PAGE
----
Embase; 2020.
Preprint in English | EMBASE | ID: ppcovidwho-330569

ABSTRACT

The COVID-19 pandemic is a stark reminder that a barren global antiviral pipeline has grave humanitarian consequences. Future pandemics could be prevented by accessible, easily deployable broad-spectrum oral antivirals and open knowledge bases that derisk and accelerate novel antiviral discovery and development. Here, we report the results of the COVID Moonshot, a fully open-science structure-enabled drug discovery campaign targeting the SARS-CoV-2 main protease. We discovered a novel chemical scaffold that is differentiated to current clinical candidates in terms of toxicity and pharmacokinetics liabilities, and developed it into orally-bioavailable inhibitors with clinical potential. Our approach leverages crowdsourcing, high throughput structural biology, machine learning, and exascale molecular simulations. In the process, we generated a detailed map of the structural plasticity of the main protease, extensive structure-activity relationships for multiple chemotypes, and a wealth of biochemical activity data. In a first for a structure-based drug discovery campaign, all compound designs (>18,000 designs), crystallographic data (>500 ligand-bound X-ray structures), assay data (>10,000 measurements), and synthesized molecules (>2,400 compounds) for this campaign were shared rapidly and openly, creating a rich open and IP-free knowledgebase for future anti-coronavirus drug discovery.

7.
Embase;
Preprint in English | EMBASE | ID: ppcovidwho-327049

ABSTRACT

Despite the efficacy of vaccines, severe acute respiratory syndrome coronavirus 2 (SARS-CoV-2) has killed over 5 million individuals worldwide and continues to spread in countries where the vaccines are not yet widely available or its citizens are hesitant to become vaccinated. Therefore, it is critical to unravel the molecular mechanisms that allow SARS-CoV-2 and other coronaviruses to infect and overtake the host machinery of human cells. Coronavirus replication triggers endoplasmic reticulum (ER) stress and activation of the unfolded protein response (UPR), a key host cell pathway widely believed essential for viral replication. We examined the activation status and requirement of the master UPR sensor IRE1a kinase/RNase and its downstream transcription factor effector XBP1s, which is processed through an IRE1a-mediated mRNA splicing event, in human lung-derived cells infected with betacoronaviruses. We found human respiratory coronavirus OC43 (HCoV-OC43), Middle East respiratory syndrome coronavirus (MERS-CoV), and the murine coronavirus (MHV) all induce ER stress and strongly trigger the kinase and RNase activities of IRE1a as well as XBP1 splicing. In contrast, SARS-CoV-2 only partially activates IRE1a whereby it autophosphorylates, but its RNase fails to splice XBP1. Moreover, IRE1a was dispensable for optimal replication in human cells for all coronaviruses tested. Our findings demonstrate that IRE1a activation status differs upon infection with distinct betacoronaviruses and is not essential for efficient replication of any of them. Our data suggest that SARS-CoV-2 actively inhibits the RNase of autophosphorylated IRE1a through an unknown mechanism, perhaps as a strategy to eliminate detection by the host immune system.

8.
Embase;
Preprint in English | EMBASE | ID: ppcovidwho-327045

ABSTRACT

The GISAID database contains more than 100,000 SARS-CoV-2 genomes, including sequences of the recently discovered SARS-CoV-2 omicron variant and of prior SARS-CoV-2 strains that have been collected from patients around the world since the beginning of the pandemic. We applied unsupervised cluster analysis to the SARS-CoV-2 genomes, assessing their similarity at a genome-wide level based on the Jaccard index and principal component analysis. Our analysis results show that the omicron variant sequences are most similar to sequences that have been submitted early in the pandemic around January 2020. Furthermore, the omicron variants in GISAID are spread across the entire range of the first principal component, suggesting that the strain has been in circulation for some time. This observation supports a long-term infection hypothesis as the omicron strain origin.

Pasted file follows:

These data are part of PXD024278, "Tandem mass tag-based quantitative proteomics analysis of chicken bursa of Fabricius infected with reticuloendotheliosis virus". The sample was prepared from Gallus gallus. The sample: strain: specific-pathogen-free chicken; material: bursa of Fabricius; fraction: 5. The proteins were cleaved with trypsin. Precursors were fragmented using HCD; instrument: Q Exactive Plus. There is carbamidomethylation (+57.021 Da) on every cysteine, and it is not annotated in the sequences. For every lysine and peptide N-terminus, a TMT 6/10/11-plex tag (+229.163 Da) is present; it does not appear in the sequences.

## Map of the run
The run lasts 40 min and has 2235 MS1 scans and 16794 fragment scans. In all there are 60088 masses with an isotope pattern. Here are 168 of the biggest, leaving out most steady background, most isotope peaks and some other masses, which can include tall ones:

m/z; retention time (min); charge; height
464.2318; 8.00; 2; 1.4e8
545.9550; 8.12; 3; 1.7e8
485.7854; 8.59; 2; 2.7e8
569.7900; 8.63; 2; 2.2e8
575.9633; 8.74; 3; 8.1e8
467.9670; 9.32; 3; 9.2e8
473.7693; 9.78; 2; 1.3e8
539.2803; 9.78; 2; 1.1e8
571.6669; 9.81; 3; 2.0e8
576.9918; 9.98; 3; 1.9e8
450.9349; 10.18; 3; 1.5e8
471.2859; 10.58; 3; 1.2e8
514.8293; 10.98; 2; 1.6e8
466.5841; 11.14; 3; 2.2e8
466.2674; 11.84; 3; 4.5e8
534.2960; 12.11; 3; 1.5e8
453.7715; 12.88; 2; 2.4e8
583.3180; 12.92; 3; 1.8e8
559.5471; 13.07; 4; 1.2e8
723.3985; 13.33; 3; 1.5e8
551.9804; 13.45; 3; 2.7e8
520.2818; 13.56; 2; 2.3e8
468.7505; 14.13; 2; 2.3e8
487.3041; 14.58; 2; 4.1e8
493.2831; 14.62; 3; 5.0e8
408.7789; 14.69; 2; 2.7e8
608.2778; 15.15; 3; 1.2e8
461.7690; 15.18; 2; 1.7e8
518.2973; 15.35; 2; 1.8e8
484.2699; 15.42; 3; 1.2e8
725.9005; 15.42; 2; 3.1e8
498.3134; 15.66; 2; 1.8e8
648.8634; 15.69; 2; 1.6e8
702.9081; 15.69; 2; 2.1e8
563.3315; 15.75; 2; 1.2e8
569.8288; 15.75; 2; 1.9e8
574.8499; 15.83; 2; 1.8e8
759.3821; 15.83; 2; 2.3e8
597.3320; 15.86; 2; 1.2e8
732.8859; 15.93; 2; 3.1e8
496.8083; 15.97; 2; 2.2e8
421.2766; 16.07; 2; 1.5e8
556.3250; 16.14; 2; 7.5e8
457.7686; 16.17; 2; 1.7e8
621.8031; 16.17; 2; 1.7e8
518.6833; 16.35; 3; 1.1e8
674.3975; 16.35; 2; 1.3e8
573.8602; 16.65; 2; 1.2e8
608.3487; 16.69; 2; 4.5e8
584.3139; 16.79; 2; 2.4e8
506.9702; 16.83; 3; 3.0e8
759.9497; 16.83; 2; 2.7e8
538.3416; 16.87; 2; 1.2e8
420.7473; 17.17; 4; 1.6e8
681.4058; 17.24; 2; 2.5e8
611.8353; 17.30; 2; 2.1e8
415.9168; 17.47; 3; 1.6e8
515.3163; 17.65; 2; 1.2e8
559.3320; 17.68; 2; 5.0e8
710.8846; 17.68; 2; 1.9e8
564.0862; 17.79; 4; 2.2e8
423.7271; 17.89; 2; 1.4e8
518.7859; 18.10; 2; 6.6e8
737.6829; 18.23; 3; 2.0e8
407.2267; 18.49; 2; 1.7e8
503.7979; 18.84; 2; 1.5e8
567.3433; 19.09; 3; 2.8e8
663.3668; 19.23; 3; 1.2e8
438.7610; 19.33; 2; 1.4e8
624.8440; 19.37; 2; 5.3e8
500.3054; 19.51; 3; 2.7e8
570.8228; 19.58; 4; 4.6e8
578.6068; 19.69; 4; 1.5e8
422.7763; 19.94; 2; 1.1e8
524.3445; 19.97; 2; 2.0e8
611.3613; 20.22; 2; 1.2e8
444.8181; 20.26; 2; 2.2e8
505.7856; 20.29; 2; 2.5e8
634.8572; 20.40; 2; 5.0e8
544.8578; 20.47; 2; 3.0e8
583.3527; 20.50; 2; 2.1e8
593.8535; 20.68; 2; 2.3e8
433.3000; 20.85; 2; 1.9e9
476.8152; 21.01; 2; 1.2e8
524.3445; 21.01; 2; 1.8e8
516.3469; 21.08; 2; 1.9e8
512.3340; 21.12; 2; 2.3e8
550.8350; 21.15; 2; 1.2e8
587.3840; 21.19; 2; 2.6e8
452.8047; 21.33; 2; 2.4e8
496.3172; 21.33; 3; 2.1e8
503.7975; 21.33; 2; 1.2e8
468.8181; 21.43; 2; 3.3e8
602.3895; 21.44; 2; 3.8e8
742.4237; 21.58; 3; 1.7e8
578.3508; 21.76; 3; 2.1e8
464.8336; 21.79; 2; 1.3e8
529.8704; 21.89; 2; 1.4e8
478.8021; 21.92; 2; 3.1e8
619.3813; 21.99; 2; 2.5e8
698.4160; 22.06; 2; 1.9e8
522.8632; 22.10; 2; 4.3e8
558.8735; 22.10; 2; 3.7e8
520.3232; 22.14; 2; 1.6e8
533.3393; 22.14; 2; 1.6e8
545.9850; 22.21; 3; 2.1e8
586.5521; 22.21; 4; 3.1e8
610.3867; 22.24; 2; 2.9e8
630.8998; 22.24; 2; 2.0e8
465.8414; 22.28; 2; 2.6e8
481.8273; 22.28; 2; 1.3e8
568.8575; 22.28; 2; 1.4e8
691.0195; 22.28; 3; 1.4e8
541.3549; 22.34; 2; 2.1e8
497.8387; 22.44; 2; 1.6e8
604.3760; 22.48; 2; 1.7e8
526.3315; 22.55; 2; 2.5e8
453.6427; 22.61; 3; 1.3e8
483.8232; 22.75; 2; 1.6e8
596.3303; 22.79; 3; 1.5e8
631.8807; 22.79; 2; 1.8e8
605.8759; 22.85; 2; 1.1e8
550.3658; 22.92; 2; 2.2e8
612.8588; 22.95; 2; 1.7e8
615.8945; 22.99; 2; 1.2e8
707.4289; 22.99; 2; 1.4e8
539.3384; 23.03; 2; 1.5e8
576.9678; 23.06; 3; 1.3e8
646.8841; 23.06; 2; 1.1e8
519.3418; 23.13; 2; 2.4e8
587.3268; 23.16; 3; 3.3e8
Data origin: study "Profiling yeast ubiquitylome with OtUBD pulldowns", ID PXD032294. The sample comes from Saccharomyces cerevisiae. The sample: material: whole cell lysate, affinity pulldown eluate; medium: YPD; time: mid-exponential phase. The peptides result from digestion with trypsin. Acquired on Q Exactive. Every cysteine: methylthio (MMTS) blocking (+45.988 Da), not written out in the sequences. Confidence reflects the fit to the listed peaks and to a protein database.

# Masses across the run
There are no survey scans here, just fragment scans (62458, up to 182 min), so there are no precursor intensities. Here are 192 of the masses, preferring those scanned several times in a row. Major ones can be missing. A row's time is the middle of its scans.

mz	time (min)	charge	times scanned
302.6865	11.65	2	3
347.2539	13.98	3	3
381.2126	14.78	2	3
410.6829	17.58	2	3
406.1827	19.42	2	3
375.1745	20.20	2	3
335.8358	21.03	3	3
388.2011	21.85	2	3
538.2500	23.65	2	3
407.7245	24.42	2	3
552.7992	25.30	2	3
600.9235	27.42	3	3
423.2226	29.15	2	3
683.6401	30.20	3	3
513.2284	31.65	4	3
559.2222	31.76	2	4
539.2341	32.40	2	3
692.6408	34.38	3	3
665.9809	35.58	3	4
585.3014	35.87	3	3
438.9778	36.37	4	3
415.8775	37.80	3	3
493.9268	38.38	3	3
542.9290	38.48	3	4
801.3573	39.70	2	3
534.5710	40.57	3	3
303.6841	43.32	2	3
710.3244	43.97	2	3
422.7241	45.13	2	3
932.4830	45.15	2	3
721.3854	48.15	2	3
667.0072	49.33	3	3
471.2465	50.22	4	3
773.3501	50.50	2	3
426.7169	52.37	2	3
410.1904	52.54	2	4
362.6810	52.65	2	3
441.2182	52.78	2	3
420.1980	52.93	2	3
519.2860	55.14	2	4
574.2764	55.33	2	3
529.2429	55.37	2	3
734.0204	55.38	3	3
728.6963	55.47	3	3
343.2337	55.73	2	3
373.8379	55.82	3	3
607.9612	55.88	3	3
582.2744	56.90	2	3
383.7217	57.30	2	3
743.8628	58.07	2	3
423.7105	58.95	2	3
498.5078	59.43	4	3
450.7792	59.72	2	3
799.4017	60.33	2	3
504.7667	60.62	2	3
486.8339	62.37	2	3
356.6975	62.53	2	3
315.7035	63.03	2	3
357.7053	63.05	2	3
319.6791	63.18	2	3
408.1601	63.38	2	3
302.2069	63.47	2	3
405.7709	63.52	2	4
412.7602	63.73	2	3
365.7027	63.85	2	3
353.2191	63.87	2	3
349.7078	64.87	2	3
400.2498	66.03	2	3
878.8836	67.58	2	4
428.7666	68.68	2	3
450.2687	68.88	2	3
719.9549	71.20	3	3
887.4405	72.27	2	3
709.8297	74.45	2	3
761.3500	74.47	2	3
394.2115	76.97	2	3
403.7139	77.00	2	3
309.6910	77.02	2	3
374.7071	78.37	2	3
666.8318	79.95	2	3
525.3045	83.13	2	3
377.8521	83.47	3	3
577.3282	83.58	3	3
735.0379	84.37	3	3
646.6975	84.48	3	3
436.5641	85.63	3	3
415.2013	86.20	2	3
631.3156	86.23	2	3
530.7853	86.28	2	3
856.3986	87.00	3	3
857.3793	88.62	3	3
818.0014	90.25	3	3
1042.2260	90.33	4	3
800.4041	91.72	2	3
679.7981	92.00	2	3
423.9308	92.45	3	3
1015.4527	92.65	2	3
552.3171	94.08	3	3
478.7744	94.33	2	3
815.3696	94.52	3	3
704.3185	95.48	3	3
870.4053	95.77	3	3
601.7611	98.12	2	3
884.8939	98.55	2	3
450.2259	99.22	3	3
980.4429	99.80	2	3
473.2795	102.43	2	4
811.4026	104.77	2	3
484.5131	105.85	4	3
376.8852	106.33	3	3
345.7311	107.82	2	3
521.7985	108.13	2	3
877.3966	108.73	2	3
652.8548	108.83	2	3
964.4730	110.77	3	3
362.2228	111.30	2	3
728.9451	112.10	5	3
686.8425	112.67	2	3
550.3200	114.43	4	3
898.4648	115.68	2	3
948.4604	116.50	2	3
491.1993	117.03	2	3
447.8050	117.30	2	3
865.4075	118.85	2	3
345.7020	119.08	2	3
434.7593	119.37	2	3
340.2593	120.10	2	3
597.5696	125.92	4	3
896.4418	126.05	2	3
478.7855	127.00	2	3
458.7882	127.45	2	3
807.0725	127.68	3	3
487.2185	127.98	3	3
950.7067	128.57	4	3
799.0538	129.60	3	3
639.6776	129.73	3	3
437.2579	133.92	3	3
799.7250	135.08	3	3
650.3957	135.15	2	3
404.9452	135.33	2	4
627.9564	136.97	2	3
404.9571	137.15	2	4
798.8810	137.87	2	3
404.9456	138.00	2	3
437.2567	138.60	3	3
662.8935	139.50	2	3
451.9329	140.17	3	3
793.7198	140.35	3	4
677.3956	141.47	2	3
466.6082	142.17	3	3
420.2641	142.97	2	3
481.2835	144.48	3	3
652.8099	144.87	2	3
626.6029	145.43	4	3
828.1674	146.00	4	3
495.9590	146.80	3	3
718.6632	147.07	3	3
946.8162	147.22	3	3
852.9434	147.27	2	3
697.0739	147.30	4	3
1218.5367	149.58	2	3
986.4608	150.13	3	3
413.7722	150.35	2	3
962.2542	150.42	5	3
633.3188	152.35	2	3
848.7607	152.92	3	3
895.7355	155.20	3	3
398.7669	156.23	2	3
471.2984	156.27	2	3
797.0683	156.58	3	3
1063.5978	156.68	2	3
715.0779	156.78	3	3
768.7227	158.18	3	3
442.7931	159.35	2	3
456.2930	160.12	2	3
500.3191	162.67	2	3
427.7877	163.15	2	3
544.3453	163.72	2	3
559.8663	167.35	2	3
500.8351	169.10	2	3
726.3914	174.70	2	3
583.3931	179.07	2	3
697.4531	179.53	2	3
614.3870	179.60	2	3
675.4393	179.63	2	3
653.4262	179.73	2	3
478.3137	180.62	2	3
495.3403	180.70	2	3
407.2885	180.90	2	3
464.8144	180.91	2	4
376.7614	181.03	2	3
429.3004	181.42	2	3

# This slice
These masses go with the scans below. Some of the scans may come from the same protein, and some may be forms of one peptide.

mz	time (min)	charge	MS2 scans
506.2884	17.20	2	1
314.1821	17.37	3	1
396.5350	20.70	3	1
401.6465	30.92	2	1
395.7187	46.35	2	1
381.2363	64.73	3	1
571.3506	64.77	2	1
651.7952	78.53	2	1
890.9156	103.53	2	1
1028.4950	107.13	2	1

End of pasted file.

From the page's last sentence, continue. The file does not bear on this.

9.
Embase;
Preprint in English | EMBASE | ID: ppcovidwho-326915

ABSTRACT

Middle East respiratory syndrome coronavirus (MERS-CoV) emerged into humans in 2012, causing highly lethal respiratory disease. The severity of disease may be in part because MERS-CoV is adept at antagonizing early innate immune pathways - interferon (IFN) production and signaling, protein kinase R (PKR), and oligoadenylate synthetase ribonuclease L (OAS/RNase L) - generated in response to viral double-stranded (ds)RNA generated during genome replication. This is in contrast to SARS-CoV-2, which we recently reported activates PKR and RNase L and to some extent, IFN signaling. We previously found that MERS-CoV accessory proteins NS4a (dsRNA binding protein) and NS4b (phosphodiesterase) could weakly suppress these pathways, but ablation of each had minimal effect on virus replication. Here we investigated the antagonist effects of the conserved coronavirus endoribonuclease (EndoU), in combination with NS4a or NS4b. Inactivation of EndoU catalytic activity alone in a recombinant MERS-CoV caused little if any effect on activation of the innate immune pathways during infection. However, infection with recombinant viruses containing combined mutations with inactivation of EndoU and deletion of NS4a or inactivation of the NS4b phosphodiesterase promoted robust activation of the dsRNA-induced innate immune pathways. This resulted in ten-fold attenuation of replication in human lung derived A549 and primary nasal cells. Furthermore, replication of these recombinant viruses could be rescued to the level of WT MERS-CoV by knockout of host immune mediators MAVS, PKR, or RNase L. Thus, EndoU and accessory proteins NS4a and NS4b together suppress dsRNA-induced innate immunity during MERS-CoV infection in order to optimize viral replication.